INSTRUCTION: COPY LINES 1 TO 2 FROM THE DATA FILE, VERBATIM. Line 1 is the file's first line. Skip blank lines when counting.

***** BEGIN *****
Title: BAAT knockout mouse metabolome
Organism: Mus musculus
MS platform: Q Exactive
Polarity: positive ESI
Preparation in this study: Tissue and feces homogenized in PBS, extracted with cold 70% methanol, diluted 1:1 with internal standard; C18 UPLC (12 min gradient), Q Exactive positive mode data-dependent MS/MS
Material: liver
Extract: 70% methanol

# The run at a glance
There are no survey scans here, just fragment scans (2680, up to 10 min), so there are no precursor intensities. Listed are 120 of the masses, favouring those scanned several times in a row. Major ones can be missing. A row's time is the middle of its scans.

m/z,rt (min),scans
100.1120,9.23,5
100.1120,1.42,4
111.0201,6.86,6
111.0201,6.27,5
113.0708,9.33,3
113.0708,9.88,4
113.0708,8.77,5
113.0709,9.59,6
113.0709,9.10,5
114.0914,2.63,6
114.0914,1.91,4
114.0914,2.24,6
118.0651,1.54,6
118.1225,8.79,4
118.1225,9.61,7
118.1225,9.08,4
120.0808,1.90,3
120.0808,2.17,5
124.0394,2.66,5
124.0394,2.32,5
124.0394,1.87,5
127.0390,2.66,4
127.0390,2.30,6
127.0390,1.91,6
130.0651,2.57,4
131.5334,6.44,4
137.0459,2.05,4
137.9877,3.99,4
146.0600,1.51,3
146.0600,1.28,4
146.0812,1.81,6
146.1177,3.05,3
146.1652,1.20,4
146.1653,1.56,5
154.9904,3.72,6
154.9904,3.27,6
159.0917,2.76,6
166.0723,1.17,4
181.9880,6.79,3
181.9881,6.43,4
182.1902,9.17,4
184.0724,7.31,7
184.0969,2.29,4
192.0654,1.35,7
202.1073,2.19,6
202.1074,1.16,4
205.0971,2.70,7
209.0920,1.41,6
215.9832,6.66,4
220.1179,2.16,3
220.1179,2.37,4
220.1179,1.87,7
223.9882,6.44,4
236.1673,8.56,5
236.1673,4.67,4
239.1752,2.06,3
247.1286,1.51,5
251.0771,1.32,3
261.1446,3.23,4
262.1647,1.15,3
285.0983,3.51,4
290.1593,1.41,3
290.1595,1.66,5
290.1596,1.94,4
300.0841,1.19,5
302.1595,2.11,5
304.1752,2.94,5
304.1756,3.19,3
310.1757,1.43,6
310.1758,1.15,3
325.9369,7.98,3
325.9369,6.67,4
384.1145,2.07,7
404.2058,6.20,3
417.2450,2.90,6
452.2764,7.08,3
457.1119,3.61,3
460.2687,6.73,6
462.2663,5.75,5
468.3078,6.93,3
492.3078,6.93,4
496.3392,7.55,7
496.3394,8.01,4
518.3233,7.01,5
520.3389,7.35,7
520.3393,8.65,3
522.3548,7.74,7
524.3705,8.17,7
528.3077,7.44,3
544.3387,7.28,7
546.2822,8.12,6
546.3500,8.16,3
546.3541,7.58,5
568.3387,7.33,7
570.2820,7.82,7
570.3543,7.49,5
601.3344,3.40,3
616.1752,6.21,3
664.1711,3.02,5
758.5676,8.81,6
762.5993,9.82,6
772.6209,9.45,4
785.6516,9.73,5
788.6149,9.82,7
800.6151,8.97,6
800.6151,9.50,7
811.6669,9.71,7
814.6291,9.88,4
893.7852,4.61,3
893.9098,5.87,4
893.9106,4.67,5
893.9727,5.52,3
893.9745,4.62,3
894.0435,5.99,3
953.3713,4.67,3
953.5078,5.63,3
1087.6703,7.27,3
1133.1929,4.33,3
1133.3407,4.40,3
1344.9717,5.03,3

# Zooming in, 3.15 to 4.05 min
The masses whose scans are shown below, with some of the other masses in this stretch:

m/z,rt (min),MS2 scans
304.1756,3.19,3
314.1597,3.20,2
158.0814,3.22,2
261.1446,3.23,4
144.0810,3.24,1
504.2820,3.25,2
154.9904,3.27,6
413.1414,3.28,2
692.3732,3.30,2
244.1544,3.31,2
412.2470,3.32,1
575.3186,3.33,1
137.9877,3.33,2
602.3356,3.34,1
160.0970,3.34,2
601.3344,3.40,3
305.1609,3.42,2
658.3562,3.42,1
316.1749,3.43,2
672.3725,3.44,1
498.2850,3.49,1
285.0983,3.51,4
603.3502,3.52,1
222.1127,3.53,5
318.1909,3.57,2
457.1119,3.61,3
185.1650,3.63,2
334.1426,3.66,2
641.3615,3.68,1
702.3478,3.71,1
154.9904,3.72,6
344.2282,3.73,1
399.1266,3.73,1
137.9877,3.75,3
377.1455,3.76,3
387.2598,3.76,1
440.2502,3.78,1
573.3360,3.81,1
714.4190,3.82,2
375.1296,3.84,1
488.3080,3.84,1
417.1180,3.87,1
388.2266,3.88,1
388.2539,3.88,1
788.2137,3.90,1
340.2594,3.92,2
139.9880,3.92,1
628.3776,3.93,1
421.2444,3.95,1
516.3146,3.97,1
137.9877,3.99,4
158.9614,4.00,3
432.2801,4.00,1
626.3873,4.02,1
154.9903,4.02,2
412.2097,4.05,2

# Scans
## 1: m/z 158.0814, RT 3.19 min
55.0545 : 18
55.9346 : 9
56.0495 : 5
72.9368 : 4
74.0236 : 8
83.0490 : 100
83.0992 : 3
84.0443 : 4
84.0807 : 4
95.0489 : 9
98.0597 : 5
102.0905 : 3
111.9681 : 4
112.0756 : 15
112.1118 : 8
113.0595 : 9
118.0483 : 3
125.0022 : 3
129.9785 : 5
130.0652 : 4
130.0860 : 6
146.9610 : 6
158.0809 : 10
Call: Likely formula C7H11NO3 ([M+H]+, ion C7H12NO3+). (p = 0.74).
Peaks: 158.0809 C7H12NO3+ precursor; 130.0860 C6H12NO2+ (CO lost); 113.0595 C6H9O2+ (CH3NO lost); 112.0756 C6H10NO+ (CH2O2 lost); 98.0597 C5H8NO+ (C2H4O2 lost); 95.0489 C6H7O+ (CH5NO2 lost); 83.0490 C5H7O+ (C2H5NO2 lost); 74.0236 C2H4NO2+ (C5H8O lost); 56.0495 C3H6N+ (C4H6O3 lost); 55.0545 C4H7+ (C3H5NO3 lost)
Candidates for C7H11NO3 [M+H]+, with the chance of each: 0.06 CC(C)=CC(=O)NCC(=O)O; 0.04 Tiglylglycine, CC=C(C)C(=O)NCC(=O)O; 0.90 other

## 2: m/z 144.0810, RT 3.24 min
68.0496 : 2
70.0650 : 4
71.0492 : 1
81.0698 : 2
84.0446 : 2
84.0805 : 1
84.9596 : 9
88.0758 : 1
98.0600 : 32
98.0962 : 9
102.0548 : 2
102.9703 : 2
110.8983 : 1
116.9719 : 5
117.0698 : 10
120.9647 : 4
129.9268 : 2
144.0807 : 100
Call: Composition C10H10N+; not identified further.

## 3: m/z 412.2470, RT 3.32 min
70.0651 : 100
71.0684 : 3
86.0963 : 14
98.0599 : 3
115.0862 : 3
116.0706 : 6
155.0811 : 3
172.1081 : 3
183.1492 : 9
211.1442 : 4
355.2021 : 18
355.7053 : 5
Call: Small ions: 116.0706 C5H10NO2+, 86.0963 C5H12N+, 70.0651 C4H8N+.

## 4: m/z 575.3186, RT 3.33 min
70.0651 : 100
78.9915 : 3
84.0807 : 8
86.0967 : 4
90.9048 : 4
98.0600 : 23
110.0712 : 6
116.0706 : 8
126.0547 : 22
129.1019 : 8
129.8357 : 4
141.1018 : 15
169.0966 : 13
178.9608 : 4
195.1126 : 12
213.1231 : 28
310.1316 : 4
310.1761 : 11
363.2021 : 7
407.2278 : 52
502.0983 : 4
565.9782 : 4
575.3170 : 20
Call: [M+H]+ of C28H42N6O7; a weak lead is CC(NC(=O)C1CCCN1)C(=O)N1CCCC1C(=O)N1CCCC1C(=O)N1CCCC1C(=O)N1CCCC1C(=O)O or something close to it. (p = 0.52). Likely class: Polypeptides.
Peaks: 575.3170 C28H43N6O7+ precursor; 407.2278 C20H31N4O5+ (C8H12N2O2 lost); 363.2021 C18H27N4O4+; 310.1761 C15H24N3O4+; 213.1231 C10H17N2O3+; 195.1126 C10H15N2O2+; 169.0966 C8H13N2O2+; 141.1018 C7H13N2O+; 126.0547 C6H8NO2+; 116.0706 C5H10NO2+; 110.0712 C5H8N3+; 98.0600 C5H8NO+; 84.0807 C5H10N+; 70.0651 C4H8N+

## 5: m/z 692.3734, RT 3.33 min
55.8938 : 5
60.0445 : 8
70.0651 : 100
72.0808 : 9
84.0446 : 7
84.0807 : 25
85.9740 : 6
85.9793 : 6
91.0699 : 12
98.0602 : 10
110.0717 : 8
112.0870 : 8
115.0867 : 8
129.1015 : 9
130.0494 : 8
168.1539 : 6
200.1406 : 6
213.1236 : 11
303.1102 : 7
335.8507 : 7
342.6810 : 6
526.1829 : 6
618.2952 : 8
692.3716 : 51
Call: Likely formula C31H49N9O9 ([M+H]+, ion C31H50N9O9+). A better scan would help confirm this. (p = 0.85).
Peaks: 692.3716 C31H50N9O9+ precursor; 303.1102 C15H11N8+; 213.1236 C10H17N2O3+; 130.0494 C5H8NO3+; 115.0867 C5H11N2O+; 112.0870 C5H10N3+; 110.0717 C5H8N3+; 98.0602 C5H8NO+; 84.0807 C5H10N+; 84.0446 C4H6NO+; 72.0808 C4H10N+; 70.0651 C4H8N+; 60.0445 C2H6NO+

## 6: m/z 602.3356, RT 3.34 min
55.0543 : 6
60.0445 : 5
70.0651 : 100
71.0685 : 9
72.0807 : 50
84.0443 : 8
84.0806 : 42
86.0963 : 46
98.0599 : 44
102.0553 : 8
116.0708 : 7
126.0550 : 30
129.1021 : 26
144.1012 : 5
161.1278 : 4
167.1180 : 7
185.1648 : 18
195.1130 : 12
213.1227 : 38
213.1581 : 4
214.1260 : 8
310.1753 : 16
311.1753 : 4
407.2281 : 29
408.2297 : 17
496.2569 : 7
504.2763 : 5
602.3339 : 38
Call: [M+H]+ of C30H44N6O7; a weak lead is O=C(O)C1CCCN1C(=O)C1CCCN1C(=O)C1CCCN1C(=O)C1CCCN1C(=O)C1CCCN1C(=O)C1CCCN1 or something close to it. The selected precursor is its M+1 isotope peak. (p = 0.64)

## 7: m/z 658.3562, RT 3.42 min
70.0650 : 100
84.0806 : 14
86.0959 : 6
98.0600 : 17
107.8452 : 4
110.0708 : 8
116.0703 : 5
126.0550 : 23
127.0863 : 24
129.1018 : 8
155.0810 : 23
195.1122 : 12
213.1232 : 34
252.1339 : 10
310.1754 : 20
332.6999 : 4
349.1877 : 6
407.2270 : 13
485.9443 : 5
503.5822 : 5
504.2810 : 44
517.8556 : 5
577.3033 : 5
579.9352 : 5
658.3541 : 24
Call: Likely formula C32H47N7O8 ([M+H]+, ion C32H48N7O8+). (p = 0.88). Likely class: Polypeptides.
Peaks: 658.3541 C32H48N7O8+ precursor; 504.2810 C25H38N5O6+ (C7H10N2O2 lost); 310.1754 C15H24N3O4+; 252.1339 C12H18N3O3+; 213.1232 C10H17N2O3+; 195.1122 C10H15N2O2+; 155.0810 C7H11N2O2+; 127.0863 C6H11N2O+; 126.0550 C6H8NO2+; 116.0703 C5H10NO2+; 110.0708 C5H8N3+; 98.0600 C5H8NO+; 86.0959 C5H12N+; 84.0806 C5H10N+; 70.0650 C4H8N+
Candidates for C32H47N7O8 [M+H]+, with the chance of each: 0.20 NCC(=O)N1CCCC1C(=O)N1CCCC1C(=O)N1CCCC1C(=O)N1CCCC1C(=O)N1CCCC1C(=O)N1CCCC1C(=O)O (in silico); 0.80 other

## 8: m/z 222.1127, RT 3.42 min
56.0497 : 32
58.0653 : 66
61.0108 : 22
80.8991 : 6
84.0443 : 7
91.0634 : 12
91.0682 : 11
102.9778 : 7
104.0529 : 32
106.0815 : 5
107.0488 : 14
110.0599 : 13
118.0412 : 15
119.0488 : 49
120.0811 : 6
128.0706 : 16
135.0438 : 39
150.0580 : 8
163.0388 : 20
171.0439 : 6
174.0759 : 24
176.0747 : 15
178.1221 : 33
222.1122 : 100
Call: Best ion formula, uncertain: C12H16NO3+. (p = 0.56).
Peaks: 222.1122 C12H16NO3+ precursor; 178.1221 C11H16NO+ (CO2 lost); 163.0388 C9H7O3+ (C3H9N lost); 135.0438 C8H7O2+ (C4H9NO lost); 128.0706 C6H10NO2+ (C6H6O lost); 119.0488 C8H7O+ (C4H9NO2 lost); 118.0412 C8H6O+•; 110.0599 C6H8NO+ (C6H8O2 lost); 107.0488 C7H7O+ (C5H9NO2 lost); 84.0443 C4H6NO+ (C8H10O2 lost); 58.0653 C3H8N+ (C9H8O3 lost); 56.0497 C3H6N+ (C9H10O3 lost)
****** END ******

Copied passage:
Title: BAAT knockout mouse metabolome
Organism: Mus musculus